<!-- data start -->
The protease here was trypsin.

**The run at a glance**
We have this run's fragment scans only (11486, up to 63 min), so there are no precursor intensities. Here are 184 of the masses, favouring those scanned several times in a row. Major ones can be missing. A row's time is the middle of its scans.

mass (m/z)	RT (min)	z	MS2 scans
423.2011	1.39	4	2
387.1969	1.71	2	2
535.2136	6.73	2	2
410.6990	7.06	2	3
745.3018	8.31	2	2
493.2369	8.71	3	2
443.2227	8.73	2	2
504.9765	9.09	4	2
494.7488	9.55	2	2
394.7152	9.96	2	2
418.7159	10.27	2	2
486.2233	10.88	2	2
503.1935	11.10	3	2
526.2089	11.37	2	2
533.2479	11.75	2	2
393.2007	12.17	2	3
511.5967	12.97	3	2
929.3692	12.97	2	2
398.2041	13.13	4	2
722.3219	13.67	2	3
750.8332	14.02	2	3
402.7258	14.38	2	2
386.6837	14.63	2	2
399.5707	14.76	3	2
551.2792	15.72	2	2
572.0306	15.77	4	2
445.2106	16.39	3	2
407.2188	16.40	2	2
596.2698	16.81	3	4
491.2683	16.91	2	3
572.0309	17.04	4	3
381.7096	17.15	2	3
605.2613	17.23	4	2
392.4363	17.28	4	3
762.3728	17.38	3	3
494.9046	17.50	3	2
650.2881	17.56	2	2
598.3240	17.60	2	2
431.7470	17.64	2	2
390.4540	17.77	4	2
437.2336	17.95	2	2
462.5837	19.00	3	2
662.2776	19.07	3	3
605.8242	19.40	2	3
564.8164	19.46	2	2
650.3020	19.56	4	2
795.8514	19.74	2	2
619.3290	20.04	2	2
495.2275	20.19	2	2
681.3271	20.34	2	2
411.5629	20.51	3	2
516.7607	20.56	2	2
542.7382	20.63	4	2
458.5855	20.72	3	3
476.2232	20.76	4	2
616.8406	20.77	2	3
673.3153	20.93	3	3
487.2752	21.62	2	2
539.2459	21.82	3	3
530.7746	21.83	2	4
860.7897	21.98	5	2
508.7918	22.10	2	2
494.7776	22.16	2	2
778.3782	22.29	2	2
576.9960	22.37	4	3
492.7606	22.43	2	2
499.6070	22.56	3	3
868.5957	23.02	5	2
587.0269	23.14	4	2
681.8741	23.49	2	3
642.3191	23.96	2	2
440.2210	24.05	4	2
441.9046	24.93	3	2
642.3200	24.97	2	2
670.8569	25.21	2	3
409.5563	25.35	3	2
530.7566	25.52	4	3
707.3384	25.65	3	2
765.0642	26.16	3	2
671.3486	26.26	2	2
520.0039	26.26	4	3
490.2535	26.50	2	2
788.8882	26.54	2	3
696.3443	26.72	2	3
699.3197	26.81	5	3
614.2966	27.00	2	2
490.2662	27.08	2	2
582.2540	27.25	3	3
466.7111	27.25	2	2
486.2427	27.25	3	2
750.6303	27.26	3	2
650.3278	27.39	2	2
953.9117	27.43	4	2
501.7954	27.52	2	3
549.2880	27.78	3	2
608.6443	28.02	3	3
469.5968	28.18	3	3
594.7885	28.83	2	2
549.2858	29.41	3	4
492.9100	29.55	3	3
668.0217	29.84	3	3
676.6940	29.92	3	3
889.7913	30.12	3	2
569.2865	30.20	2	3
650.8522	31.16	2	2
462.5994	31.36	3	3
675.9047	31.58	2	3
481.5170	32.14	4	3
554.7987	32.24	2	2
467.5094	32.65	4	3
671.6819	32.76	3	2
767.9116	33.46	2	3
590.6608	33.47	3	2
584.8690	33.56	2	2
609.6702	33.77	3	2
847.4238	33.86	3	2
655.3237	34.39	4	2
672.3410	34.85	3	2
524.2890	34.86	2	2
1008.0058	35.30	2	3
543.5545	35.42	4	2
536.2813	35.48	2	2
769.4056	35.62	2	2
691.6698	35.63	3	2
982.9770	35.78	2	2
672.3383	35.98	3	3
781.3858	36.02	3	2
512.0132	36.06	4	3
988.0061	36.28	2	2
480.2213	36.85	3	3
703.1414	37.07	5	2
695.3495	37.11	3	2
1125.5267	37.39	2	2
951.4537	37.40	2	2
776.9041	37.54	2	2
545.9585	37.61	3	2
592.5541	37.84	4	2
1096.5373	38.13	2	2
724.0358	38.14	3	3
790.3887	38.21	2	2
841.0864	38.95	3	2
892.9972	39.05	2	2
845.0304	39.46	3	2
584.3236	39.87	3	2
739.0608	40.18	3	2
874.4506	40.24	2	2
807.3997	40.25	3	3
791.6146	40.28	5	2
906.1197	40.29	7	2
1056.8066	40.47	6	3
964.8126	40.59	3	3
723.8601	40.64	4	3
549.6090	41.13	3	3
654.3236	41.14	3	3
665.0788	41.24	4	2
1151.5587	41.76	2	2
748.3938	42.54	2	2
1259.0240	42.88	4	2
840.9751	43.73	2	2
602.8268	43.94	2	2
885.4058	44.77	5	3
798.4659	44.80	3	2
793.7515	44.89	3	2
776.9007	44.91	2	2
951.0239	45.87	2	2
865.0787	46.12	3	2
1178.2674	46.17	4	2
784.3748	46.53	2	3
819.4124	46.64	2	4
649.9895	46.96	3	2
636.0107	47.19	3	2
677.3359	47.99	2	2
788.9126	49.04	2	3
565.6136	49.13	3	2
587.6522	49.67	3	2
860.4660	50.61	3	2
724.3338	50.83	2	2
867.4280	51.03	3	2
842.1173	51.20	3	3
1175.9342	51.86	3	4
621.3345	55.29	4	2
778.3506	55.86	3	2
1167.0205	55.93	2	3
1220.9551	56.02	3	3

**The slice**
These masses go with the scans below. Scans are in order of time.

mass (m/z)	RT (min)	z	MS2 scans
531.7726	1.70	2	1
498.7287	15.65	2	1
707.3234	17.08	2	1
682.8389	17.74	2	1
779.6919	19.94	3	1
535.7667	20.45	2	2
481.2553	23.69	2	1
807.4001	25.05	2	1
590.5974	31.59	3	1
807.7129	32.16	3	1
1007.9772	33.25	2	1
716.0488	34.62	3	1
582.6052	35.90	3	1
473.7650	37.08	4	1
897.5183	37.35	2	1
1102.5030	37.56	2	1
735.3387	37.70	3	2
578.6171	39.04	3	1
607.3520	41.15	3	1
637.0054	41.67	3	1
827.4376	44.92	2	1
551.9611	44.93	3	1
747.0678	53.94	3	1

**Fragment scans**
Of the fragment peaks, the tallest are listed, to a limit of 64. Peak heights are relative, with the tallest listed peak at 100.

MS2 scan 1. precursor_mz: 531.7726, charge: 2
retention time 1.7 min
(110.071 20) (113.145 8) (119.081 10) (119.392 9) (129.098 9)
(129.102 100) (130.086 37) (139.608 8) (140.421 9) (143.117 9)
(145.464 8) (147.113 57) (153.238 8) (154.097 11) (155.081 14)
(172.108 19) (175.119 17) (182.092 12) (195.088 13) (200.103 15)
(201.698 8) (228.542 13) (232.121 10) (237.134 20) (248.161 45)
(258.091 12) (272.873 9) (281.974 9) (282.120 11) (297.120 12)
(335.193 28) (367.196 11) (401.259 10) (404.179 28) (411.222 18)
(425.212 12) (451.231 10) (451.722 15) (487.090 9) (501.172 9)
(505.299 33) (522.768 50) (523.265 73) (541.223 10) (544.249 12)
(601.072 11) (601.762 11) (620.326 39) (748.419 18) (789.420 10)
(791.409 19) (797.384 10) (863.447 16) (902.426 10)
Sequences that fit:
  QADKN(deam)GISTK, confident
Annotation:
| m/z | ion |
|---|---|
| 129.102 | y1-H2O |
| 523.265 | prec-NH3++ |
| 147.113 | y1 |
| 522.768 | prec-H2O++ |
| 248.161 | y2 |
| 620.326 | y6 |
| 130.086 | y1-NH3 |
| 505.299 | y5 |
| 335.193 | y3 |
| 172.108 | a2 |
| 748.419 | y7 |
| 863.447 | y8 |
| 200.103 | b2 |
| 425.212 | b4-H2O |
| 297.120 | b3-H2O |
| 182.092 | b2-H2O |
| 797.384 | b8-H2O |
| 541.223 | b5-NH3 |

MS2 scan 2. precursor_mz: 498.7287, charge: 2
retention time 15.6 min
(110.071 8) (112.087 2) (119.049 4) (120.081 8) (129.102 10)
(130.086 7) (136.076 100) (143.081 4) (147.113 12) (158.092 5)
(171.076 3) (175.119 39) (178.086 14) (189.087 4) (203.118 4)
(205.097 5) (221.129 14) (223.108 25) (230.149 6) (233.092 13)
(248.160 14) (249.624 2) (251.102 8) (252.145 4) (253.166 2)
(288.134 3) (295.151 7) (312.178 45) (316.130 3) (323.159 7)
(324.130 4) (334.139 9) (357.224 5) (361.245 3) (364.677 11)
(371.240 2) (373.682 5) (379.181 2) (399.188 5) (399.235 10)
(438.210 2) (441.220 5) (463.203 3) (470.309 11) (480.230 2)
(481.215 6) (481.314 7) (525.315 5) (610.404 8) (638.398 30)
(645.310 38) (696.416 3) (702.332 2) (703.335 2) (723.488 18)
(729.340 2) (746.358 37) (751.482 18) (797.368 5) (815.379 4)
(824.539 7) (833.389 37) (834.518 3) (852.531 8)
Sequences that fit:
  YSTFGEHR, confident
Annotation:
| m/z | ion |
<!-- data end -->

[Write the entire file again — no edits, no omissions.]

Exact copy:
The protease here was trypsin.

**The run at a glance**
We have this run's fragment scans only (11486, up to 63 min), so there are no precursor intensities. Here are 184 of the masses, favouring those scanned several times in a row. Major ones can be missing. A row's time is the middle of its scans.

mass (m/z)	RT (min)	z	MS2 scans
423.2011	1.39	4	2
387.1969	1.71	2	2
535.2136	6.73	2	2
410.6990	7.06	2	3
745.3018	8.31	2	2
493.2369	8.71	3	2
443.2227	8.73	2	2
504.9765	9.09	4	2
494.7488	9.55	2	2
394.7152	9.96	2	2
418.7159	10.27	2	2
486.2233	10.88	2	2
503.1935	11.10	3	2
526.2089	11.37	2	2
533.2479	11.75	2	2
393.2007	12.17	2	3
511.5967	12.97	3	2
929.3692	12.97	2	2
398.2041	13.13	4	2
722.3219	13.67	2	3
750.8332	14.02	2	3
402.7258	14.38	2	2
386.6837	14.63	2	2
399.5707	14.76	3	2
551.2792	15.72	2	2
572.0306	15.77	4	2
445.2106	16.39	3	2
407.2188	16.40	2	2
596.2698	16.81	3	4
491.2683	16.91	2	3
572.0309	17.04	4	3
381.7096	17.15	2	3
605.2613	17.23	4	2
392.4363	17.28	4	3
762.3728	17.38	3	3
494.9046	17.50	3	2
650.2881	17.56	2	2
598.3240	17.60	2	2
431.7470	17.64	2	2
390.4540	17.77	4	2
437.2336	17.95	2	2
462.5837	19.00	3	2
662.2776	19.07	3	3
605.8242	19.40	2	3
564.8164	19.46	2	2
650.3020	19.56	4	2
795.8514	19.74	2	2
619.3290	20.04	2	2
495.2275	20.19	2	2
681.3271	20.34	2	2
411.5629	20.51	3	2
516.7607	20.56	2	2
542.7382	20.63	4	2
458.5855	20.72	3	3
476.2232	20.76	4	2
616.8406	20.77	2	3
673.3153	20.93	3	3
487.2752	21.62	2	2
539.2459	21.82	3	3
530.7746	21.83	2	4
860.7897	21.98	5	2
508.7918	22.10	2	2
494.7776	22.16	2	2
778.3782	22.29	2	2
576.9960	22.37	4	3
492.7606	22.43	2	2
499.6070	22.56	3	3
868.5957	23.02	5	2
587.0269	23.14	4	2
681.8741	23.49	2	3
642.3191	23.96	2	2
440.2210	24.05	4	2
441.9046	24.93	3	2
642.3200	24.97	2	2
670.8569	25.21	2	3
409.5563	25.35	3	2
530.7566	25.52	4	3
707.3384	25.65	3	2
765.0642	26.16	3	2
671.3486	26.26	2	2
520.0039	26.26	4	3
490.2535	26.50	2	2
788.8882	26.54	2	3
696.3443	26.72	2	3
699.3197	26.81	5	3
614.2966	27.00	2	2
490.2662	27.08	2	2
582.2540	27.25	3	3
466.7111	27.25	2	2
486.2427	27.25	3	2
750.6303	27.26	3	2
650.3278	27.39	2	2
953.9117	27.43	4	2
501.7954	27.52	2	3
549.2880	27.78	3	2
608.6443	28.02	3	3
469.5968	28.18	3	3
594.7885	28.83	2	2
549.2858	29.41	3	4
492.9100	29.55	3	3
668.0217	29.84	3	3
676.6940	29.92	3	3
889.7913	30.12	3	2
569.2865	30.20	2	3
650.8522	31.16	2	2
462.5994	31.36	3	3
675.9047	31.58	2	3
481.5170	32.14	4	3
554.7987	32.24	2	2
467.5094	32.65	4	3
671.6819	32.76	3	2
767.9116	33.46	2	3
590.6608	33.47	3	2
584.8690	33.56	2	2
609.6702	33.77	3	2
847.4238	33.86	3	2
655.3237	34.39	4	2
672.3410	34.85	3	2
524.2890	34.86	2	2
1008.0058	35.30	2	3
543.5545	35.42	4	2
536.2813	35.48	2	2
769.4056	35.62	2	2
691.6698	35.63	3	2
982.9770	35.78	2	2
672.3383	35.98	3	3
781.3858	36.02	3	2
512.0132	36.06	4	3
988.0061	36.28	2	2
480.2213	36.85	3	3
703.1414	37.07	5	2
695.3495	37.11	3	2
1125.5267	37.39	2	2
951.4537	37.40	2	2
776.9041	37.54	2	2
545.9585	37.61	3	2
592.5541	37.84	4	2
1096.5373	38.13	2	2
724.0358	38.14	3	3
790.3887	38.21	2	2
841.0864	38.95	3	2
892.9972	39.05	2	2
845.0304	39.46	3	2
584.3236	39.87	3	2
739.0608	40.18	3	2
874.4506	40.24	2	2
807.3997	40.25	3	3
791.6146	40.28	5	2
906.1197	40.29	7	2
1056.8066	40.47	6	3
964.8126	40.59	3	3
723.8601	40.64	4	3
549.6090	41.13	3	3
654.3236	41.14	3	3
665.0788	41.24	4	2
1151.5587	41.76	2	2
748.3938	42.54	2	2
1259.0240	42.88	4	2
840.9751	43.73	2	2
602.8268	43.94	2	2
885.4058	44.77	5	3
798.4659	44.80	3	2
793.7515	44.89	3	2
776.9007	44.91	2	2
951.0239	45.87	2	2
865.0787	46.12	3	2
1178.2674	46.17	4	2
784.3748	46.53	2	3
819.4124	46.64	2	4
649.9895	46.96	3	2
636.0107	47.19	3	2
677.3359	47.99	2	2
788.9126	49.04	2	3
565.6136	49.13	3	2
587.6522	49.67	3	2
860.4660	50.61	3	2
724.3338	50.83	2	2
867.4280	51.03	3	2
842.1173	51.20	3	3
1175.9342	51.86	3	4
621.3345	55.29	4	2
778.3506	55.86	3	2
1167.0205	55.93	2	3
1220.9551	56.02	3	3

**The slice**
These masses go with the scans below. Scans are in order of time.

mass (m/z)	RT (min)	z	MS2 scans
531.7726	1.70	2	1
498.7287	15.65	2	1
707.3234	17.08	2	1
682.8389	17.74	2	1
779.6919	19.94	3	1
535.7667	20.45	2	2
481.2553	23.69	2	1
807.4001	25.05	2	1
590.5974	31.59	3	1
807.7129	32.16	3	1
1007.9772	33.25	2	1
716.0488	34.62	3	1
582.6052	35.90	3	1
473.7650	37.08	4	1
897.5183	37.35	2	1
1102.5030	37.56	2	1
735.3387	37.70	3	2
578.6171	39.04	3	1
607.3520	41.15	3	1
637.0054	41.67	3	1
827.4376	44.92	2	1
551.9611	44.93	3	1
747.0678	53.94	3	1

**Fragment scans**
Of the fragment peaks, the tallest are listed, to a limit of 64. Peak heights are relative, with the tallest listed peak at 100.

MS2 scan 1. precursor_mz: 531.7726, charge: 2
retention time 1.7 min
(110.071 20) (113.145 8) (119.081 10) (119.392 9) (129.098 9)
(129.102 100) (130.086 37) (139.608 8) (140.421 9) (143.117 9)
(145.464 8) (147.113 57) (153.238 8) (154.097 11) (155.081 14)
(172.108 19) (175.119 17) (182.092 12) (195.088 13) (200.103 15)
(201.698 8) (228.542 13) (232.121 10) (237.134 20) (248.161 45)
(258.091 12) (272.873 9) (281.974 9) (282.120 11) (297.120 12)
(335.193 28) (367.196 11) (401.259 10) (404.179 28) (411.222 18)
(425.212 12) (451.231 10) (451.722 15) (487.090 9) (501.172 9)
(505.299 33) (522.768 50) (523.265 73) (541.223 10) (544.249 12)
(601.072 11) (601.762 11) (620.326 39) (748.419 18) (789.420 10)
(791.409 19) (797.384 10) (863.447 16) (902.426 10)
Sequences that fit:
  QADKN(deam)GISTK, confident
Annotation:
| m/z | ion |
|---|---|
| 129.102 | y1-H2O |
| 523.265 | prec-NH3++ |
| 147.113 | y1 |
| 522.768 | prec-H2O++ |
| 248.161 | y2 |
| 620.326 | y6 |
| 130.086 | y1-NH3 |
| 505.299 | y5 |
| 335.193 | y3 |
| 172.108 | a2 |
| 748.419 | y7 |
| 863.447 | y8 |
| 200.103 | b2 |
| 425.212 | b4-H2O |
| 297.120 | b3-H2O |
| 182.092 | b2-H2O |
| 797.384 | b8-H2O |
| 541.223 | b5-NH3 |

MS2 scan 2. precursor_mz: 498.7287, charge: 2
retention time 15.6 min
(110.071 8) (112.087 2) (119.049 4) (120.081 8) (129.102 10)
(130.086 7) (136.076 100) (143.081 4) (147.113 12) (158.092 5)
(171.076 3) (175.119 39) (178.086 14) (189.087 4) (203.118 4)
(205.097 5) (221.129 14) (223.108 25) (230.149 6) (233.092 13)
(248.160 14) (249.624 2) (251.102 8) (252.145 4) (253.166 2)
(288.134 3) (295.151 7) (312.178 45) (316.130 3) (323.159 7)
(324.130 4) (334.139 9) (357.224 5) (361.245 3) (364.677 11)
(371.240 2) (373.682 5) (379.181 2) (399.188 5) (399.235 10)
(438.210 2) (441.220 5) (463.203 3) (470.309 11) (480.230 2)
(481.215 6) (481.314 7) (525.315 5) (610.404 8) (638.398 30)
(645.310 38) (696.416 3) (702.332 2) (703.335 2) (723.488 18)
(729.340 2) (746.358 37) (751.482 18) (797.368 5) (815.379 4)
(824.539 7) (833.389 37) (834.518 3) (852.531 8)
Sequences that fit:
  YSTFGEHR, confident
Annotation:
| m/z | ion |